When she was 3, she had an imaginary best friend named Bobby who went everywhere with her. He stayed by her side until she was in the 2nd grade, which is when she made real friends. Some girls in her class began sitting with her at lunch, playing with her at recess, and one invited Queen Teen to her birthday party. All through elementary school, she had a large group of girl friends, all of who vanished when she entered Middle School. They moved on to cell phones, spent their time chasing boys, and one began teasing Queen Teen, distancing herself from the "retarded kid." This is the same time Queen Teen's hearing declined, until by the 9th grade Queen Teen was profoundly deaf.

Her imaginary friend has returned, this time by the name of Sara. Queen Teen spends her days at home talking to Sara and Cinderella, laughing at their jokes, arguing over something Queen Teen may have done, debating the merits of good manners, and giving advice. Even at school, I've seen her turn her head and say out loud, "What did you say Sara? Oh yeah... you can say that again."

It makes a lot of sense that she'd talk to people in her head more than the people around her. It's difficult having a conversation with people in the real world. Imaginary people speak a language she can understand, and they always understand her.  Cinderella is one of her best-friends. We visit her every year at her home, Disneyland, and every year Cinderella stops at our table and gives Queen Teen a hug.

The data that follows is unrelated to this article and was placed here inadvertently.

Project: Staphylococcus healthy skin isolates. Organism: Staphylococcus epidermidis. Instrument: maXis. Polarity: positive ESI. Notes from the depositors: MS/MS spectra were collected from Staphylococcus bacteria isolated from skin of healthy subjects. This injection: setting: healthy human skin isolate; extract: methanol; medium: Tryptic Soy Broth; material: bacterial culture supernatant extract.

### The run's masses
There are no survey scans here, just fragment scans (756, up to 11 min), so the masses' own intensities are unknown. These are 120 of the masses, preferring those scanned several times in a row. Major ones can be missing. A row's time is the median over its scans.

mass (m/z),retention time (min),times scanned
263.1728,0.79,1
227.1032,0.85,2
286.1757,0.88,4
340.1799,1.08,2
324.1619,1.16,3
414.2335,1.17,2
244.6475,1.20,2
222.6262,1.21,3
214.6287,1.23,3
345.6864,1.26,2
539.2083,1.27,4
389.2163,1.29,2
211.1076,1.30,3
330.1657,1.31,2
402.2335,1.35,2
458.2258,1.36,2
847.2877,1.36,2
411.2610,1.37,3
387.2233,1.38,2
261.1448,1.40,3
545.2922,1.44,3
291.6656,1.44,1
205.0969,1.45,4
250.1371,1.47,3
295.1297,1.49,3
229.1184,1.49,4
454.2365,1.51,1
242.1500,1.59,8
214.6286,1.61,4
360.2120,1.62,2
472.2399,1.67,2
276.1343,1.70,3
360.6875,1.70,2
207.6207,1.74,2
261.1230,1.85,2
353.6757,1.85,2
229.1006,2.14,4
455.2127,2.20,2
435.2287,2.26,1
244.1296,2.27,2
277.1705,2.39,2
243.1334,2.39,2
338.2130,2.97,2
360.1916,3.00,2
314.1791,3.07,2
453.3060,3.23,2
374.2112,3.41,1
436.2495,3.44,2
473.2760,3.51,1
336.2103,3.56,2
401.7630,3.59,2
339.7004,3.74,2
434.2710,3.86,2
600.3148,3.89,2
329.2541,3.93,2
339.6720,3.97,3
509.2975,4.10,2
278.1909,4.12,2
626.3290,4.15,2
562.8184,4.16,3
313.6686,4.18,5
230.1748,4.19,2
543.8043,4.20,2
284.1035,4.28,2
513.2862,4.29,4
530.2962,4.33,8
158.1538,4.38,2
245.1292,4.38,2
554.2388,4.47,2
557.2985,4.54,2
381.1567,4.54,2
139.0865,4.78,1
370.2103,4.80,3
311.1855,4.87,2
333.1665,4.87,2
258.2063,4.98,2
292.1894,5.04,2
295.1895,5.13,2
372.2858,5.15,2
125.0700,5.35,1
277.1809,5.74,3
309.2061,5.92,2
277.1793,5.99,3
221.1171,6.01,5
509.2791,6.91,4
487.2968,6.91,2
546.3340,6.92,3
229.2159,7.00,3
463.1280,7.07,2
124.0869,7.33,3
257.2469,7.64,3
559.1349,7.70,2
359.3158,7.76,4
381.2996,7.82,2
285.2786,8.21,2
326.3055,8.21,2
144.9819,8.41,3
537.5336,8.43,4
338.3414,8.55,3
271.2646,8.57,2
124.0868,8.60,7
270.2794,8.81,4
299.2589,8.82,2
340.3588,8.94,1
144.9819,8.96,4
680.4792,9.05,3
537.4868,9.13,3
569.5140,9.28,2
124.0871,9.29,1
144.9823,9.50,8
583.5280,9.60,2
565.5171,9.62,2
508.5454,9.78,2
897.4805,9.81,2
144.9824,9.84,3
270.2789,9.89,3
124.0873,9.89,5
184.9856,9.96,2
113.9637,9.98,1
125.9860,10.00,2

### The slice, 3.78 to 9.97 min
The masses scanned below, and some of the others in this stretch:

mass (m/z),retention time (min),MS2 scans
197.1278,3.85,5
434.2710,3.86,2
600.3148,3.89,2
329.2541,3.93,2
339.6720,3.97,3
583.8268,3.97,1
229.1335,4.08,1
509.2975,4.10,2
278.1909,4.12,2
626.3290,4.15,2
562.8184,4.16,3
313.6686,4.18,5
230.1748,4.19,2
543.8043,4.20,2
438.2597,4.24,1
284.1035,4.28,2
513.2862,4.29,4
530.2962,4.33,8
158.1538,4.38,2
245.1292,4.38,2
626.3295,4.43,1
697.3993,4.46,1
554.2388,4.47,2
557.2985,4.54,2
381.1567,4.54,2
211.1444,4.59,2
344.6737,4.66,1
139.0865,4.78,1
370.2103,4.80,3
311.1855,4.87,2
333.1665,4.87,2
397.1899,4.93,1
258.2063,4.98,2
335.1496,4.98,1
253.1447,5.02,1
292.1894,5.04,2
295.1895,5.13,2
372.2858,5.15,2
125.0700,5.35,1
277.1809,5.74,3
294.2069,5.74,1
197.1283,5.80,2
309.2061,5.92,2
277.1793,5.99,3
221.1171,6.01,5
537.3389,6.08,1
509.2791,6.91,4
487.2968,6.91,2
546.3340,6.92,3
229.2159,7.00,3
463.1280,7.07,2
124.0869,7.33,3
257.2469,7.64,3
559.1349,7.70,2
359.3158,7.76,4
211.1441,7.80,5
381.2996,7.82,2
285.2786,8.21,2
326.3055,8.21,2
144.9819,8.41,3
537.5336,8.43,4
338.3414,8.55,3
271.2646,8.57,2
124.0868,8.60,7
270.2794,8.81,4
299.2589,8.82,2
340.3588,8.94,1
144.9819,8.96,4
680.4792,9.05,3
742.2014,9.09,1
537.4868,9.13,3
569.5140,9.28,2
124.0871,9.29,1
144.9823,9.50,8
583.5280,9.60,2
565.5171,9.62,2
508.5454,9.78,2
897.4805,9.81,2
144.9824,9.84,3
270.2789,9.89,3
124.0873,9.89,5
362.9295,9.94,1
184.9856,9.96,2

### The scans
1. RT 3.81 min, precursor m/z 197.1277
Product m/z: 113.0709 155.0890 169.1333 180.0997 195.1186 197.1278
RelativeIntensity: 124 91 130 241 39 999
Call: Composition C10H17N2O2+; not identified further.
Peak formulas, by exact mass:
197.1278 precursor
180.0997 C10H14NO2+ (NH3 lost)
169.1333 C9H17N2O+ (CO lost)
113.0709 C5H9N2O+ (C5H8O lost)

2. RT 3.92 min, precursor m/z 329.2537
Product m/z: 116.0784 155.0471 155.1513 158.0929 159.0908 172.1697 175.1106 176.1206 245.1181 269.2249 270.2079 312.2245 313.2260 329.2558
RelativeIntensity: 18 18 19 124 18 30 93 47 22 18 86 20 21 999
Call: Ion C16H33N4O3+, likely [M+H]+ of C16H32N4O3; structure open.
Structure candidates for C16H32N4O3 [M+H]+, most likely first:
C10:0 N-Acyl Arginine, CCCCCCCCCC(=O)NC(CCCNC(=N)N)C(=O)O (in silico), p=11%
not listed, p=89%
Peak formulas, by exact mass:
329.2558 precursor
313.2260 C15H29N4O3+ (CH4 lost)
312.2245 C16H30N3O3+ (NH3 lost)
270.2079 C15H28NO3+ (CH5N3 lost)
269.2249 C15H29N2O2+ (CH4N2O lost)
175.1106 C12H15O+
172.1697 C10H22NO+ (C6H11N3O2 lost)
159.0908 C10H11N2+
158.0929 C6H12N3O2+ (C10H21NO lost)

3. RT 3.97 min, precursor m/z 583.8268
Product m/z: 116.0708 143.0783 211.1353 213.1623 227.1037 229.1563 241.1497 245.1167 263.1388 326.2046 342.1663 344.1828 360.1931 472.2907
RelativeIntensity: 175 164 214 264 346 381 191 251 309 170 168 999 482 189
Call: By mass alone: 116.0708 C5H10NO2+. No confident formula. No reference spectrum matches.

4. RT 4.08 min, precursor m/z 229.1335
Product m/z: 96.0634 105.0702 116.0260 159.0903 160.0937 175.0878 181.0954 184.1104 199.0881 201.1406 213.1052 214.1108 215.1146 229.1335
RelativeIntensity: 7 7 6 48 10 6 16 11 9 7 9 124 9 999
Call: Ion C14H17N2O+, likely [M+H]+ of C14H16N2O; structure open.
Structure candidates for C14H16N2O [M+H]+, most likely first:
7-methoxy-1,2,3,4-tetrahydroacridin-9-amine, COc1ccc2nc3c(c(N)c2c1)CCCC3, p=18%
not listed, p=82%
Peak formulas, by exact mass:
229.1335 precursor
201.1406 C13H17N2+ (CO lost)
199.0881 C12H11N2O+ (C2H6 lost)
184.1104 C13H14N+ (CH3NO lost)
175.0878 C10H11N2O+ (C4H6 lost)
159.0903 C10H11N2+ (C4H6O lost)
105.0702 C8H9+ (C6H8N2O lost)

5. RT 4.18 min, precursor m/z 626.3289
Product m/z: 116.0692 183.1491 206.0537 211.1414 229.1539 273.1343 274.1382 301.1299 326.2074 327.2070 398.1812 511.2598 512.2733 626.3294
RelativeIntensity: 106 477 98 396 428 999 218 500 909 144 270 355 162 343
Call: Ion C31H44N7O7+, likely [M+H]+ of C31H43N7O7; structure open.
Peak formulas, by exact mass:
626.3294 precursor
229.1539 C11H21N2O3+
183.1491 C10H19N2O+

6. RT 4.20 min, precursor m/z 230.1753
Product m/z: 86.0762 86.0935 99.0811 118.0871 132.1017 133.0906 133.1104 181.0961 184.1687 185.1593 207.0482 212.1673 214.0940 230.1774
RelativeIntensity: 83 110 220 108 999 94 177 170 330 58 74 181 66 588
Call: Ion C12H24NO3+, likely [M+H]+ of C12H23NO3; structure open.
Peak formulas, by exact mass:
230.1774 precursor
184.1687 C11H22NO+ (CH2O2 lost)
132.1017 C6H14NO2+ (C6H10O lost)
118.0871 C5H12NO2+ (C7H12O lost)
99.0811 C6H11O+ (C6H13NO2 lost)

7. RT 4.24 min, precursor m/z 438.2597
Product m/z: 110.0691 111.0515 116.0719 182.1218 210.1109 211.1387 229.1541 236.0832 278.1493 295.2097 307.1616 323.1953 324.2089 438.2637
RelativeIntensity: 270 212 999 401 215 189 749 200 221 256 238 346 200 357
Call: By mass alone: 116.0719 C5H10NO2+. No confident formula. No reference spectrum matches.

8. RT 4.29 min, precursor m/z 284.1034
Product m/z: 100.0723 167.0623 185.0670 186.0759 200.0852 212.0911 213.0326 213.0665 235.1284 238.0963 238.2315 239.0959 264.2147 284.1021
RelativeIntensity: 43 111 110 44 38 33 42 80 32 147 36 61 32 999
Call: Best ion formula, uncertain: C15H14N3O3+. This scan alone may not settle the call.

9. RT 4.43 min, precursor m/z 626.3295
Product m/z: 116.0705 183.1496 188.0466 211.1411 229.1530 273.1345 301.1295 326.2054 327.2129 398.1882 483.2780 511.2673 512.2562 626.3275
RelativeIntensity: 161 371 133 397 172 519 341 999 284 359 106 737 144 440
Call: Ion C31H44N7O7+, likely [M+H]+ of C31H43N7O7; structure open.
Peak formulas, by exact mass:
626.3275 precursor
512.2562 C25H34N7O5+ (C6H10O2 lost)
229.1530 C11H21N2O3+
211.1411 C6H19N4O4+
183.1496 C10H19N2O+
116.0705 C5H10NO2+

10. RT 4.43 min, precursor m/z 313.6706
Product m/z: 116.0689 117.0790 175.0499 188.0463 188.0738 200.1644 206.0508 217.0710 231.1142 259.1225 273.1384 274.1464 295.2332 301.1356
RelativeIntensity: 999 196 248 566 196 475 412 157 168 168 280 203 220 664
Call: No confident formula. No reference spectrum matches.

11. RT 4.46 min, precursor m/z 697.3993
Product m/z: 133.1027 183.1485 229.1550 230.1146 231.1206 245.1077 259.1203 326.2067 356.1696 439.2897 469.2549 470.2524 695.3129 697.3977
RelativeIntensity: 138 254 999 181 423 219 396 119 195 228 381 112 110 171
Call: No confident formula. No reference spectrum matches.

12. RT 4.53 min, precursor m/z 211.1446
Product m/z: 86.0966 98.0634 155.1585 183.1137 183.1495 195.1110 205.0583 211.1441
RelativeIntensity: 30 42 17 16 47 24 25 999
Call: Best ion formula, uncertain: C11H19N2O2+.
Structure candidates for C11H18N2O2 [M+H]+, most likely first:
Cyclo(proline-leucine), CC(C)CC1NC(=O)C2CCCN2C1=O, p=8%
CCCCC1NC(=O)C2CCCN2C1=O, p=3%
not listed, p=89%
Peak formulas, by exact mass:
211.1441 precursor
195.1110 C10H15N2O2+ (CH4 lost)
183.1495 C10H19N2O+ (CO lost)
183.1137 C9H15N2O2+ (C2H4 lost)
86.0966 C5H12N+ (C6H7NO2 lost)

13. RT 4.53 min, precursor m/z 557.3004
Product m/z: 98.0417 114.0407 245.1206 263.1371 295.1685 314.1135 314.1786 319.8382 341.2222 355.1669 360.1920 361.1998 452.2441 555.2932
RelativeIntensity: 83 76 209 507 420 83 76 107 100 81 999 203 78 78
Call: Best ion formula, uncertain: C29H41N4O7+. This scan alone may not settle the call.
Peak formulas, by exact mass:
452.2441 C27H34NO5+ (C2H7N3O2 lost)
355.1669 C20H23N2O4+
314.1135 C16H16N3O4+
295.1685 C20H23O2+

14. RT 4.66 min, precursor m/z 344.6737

This year, Queen Teen finally met her second most favorite Disneyland person, Mary Poppins. Mary Poppins and Bert spent a long time with her, chatting and smiling. They took their time and gave Queen Teen a chance to talk, too, something most people don't have the time to do in the so-called real world.

That's the best part of our trips to Disneyland; every cast-member takes their time with her, even when they're pressed for time by the hundreds of other children waiting their turn to visit. Whoever trains them has done a fantastic job. I wish they could train us how to do it.

How does Queen Teen define reality? It seems that the world she's created inside her own head is more real than the world we all live in out here, with our hectic schedules and demands, our complicated language increasingly difficult to understand, and our too fast pace. If Justin Bieber is the real world, Queen Teen doesn't want anything to do with it.